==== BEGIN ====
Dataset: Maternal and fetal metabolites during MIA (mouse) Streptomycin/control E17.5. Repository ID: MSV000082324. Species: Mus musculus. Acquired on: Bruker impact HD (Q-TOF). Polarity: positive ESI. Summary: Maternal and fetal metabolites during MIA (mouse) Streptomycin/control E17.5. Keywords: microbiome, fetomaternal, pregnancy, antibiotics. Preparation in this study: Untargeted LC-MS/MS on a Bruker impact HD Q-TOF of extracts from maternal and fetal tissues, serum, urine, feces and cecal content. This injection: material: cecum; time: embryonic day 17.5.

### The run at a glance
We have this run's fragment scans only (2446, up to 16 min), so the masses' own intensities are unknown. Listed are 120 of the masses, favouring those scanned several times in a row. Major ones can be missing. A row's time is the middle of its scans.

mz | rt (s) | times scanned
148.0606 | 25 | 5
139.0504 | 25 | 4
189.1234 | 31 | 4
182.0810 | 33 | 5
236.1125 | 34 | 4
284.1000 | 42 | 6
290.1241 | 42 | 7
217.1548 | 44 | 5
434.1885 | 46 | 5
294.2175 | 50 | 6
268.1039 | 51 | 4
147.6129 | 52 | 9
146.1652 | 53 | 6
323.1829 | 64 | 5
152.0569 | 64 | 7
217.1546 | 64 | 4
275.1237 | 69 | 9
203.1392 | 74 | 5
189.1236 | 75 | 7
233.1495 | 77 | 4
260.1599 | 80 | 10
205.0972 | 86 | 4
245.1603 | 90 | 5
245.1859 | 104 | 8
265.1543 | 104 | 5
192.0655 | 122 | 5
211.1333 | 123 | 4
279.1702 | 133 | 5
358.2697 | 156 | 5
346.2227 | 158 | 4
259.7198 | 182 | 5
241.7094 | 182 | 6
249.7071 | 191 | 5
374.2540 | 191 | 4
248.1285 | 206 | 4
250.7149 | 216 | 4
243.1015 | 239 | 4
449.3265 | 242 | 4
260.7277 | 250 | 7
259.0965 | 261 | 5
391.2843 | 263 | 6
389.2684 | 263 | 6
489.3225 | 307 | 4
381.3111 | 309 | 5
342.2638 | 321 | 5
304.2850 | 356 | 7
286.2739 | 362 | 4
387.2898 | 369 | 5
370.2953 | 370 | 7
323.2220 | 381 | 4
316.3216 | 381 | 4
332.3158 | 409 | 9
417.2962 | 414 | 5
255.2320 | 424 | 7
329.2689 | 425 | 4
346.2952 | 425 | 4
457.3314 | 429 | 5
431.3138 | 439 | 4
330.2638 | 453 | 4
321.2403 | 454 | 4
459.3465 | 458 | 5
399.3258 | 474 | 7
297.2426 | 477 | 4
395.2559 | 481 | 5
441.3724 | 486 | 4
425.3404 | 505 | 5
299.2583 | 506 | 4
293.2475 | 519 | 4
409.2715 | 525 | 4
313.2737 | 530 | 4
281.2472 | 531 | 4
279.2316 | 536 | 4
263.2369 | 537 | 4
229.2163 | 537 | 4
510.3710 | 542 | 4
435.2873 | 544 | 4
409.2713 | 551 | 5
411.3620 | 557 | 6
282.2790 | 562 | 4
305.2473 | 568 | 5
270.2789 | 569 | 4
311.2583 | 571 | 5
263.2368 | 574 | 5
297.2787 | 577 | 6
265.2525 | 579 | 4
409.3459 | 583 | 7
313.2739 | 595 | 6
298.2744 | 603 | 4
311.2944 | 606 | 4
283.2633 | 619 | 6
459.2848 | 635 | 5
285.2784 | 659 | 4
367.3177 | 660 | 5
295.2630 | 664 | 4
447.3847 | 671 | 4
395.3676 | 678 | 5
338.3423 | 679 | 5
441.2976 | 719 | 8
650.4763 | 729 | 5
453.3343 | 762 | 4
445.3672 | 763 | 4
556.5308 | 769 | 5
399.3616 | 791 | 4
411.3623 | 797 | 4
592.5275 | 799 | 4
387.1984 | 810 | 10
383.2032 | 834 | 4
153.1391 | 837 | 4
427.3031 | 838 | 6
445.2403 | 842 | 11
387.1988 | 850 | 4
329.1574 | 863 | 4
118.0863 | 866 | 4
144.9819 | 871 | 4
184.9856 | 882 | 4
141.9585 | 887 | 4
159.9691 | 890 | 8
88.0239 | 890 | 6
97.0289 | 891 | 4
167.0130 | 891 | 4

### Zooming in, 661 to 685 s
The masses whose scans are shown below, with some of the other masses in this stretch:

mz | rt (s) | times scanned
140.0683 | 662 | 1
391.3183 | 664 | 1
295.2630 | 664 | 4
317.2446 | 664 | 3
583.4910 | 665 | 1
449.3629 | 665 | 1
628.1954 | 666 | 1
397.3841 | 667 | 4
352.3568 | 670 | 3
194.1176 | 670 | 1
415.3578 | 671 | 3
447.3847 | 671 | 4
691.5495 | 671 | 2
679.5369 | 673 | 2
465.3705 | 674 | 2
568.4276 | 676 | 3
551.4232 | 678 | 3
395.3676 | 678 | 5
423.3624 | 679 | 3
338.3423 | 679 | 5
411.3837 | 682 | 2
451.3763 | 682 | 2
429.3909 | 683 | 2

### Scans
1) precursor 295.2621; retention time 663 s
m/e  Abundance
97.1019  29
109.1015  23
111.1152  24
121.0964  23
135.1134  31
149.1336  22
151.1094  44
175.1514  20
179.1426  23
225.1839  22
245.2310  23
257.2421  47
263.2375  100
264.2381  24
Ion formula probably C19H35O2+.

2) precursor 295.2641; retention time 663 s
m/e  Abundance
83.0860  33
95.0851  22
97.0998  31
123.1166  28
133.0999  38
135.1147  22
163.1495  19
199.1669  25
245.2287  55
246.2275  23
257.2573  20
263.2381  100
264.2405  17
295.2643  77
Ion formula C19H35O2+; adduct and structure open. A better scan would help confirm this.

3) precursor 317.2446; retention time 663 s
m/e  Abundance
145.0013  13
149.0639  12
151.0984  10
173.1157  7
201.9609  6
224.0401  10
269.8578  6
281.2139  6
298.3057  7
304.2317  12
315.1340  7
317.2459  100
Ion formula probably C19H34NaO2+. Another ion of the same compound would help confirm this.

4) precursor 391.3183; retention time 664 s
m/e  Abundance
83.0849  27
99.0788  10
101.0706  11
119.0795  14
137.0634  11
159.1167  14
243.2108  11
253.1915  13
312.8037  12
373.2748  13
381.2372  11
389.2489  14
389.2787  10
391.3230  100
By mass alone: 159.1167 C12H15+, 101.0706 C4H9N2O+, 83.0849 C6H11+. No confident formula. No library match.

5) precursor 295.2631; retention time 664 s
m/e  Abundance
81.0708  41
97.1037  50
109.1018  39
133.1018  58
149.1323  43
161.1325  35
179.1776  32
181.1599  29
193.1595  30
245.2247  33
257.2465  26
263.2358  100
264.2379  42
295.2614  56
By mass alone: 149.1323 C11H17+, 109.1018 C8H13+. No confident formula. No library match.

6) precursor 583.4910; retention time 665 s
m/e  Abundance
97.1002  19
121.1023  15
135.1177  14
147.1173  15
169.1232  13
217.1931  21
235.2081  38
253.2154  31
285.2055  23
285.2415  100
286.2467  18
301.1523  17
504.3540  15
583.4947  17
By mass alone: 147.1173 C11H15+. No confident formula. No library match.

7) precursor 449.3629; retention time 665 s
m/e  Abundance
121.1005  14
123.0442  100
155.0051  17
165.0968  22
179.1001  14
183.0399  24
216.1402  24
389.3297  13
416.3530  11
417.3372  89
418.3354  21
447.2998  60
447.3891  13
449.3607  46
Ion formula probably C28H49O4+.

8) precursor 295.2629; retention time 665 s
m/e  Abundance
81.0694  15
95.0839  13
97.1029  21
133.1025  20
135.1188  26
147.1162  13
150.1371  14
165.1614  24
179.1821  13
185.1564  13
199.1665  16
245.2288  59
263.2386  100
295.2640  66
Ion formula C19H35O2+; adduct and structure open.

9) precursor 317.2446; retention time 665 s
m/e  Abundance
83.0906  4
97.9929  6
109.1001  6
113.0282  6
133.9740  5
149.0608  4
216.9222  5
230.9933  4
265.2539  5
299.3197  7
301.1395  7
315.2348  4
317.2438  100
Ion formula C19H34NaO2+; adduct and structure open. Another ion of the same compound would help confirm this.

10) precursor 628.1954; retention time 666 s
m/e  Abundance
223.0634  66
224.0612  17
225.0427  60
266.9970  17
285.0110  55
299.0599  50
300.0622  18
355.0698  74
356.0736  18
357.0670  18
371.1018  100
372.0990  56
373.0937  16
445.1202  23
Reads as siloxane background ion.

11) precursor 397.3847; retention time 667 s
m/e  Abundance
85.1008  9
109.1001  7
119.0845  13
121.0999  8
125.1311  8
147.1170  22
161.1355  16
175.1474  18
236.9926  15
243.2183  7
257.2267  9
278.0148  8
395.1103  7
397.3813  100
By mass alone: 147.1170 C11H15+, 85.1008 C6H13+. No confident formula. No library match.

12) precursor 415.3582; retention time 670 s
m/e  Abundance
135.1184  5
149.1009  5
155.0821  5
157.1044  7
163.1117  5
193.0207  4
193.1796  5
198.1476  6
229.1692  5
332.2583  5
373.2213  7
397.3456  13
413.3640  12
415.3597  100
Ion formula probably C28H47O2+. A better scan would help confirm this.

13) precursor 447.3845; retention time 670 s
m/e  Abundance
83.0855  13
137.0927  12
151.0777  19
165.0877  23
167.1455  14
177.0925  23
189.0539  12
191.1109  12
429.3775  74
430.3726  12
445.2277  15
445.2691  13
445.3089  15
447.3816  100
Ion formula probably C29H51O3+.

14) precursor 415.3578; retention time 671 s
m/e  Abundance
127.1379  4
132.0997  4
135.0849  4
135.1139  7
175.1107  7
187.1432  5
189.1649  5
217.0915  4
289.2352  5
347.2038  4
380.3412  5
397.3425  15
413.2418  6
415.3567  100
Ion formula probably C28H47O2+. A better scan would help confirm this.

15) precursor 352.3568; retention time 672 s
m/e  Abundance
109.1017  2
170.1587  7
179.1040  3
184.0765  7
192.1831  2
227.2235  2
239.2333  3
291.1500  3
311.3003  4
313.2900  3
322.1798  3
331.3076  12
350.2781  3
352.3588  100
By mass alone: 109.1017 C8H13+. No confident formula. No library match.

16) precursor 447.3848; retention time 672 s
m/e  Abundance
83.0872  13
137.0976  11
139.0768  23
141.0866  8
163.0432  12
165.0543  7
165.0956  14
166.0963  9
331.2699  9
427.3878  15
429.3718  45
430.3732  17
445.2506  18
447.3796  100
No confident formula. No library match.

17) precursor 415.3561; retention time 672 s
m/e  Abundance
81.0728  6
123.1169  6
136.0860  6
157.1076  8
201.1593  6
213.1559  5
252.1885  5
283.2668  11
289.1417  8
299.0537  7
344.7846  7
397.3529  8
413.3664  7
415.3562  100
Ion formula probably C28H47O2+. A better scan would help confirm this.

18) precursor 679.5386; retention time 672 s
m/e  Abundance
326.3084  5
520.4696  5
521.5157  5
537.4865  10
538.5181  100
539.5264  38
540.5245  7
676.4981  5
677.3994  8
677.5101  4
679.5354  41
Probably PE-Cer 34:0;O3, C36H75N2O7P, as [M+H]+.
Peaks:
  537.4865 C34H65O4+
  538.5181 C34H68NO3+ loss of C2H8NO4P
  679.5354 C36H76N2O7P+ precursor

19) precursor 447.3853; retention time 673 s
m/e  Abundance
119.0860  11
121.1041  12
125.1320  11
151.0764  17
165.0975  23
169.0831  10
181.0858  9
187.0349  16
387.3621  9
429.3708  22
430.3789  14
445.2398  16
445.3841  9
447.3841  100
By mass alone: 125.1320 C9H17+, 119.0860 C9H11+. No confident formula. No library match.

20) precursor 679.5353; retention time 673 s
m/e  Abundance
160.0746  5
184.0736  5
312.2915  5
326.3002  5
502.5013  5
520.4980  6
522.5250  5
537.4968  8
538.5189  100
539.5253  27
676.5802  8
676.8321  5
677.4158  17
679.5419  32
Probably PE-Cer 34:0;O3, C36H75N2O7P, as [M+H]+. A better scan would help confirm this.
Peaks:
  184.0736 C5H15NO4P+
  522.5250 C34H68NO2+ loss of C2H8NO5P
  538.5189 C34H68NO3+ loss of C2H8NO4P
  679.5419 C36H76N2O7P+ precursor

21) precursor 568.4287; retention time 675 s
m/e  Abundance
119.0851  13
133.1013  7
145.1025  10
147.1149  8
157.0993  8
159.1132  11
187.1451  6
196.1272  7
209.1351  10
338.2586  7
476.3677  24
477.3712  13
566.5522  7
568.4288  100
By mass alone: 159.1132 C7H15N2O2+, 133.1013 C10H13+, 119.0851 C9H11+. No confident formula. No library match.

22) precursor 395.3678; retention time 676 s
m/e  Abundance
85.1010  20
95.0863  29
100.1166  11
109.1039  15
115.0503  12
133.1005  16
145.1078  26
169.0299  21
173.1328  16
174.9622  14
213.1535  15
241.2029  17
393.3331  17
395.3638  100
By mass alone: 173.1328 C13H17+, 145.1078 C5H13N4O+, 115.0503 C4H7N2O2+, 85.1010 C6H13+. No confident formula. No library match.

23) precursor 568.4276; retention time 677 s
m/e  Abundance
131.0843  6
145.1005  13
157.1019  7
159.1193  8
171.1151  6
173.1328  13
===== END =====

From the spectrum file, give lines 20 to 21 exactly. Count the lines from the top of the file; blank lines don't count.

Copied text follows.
217.1546 | 64 | 4
275.1237 | 69 | 9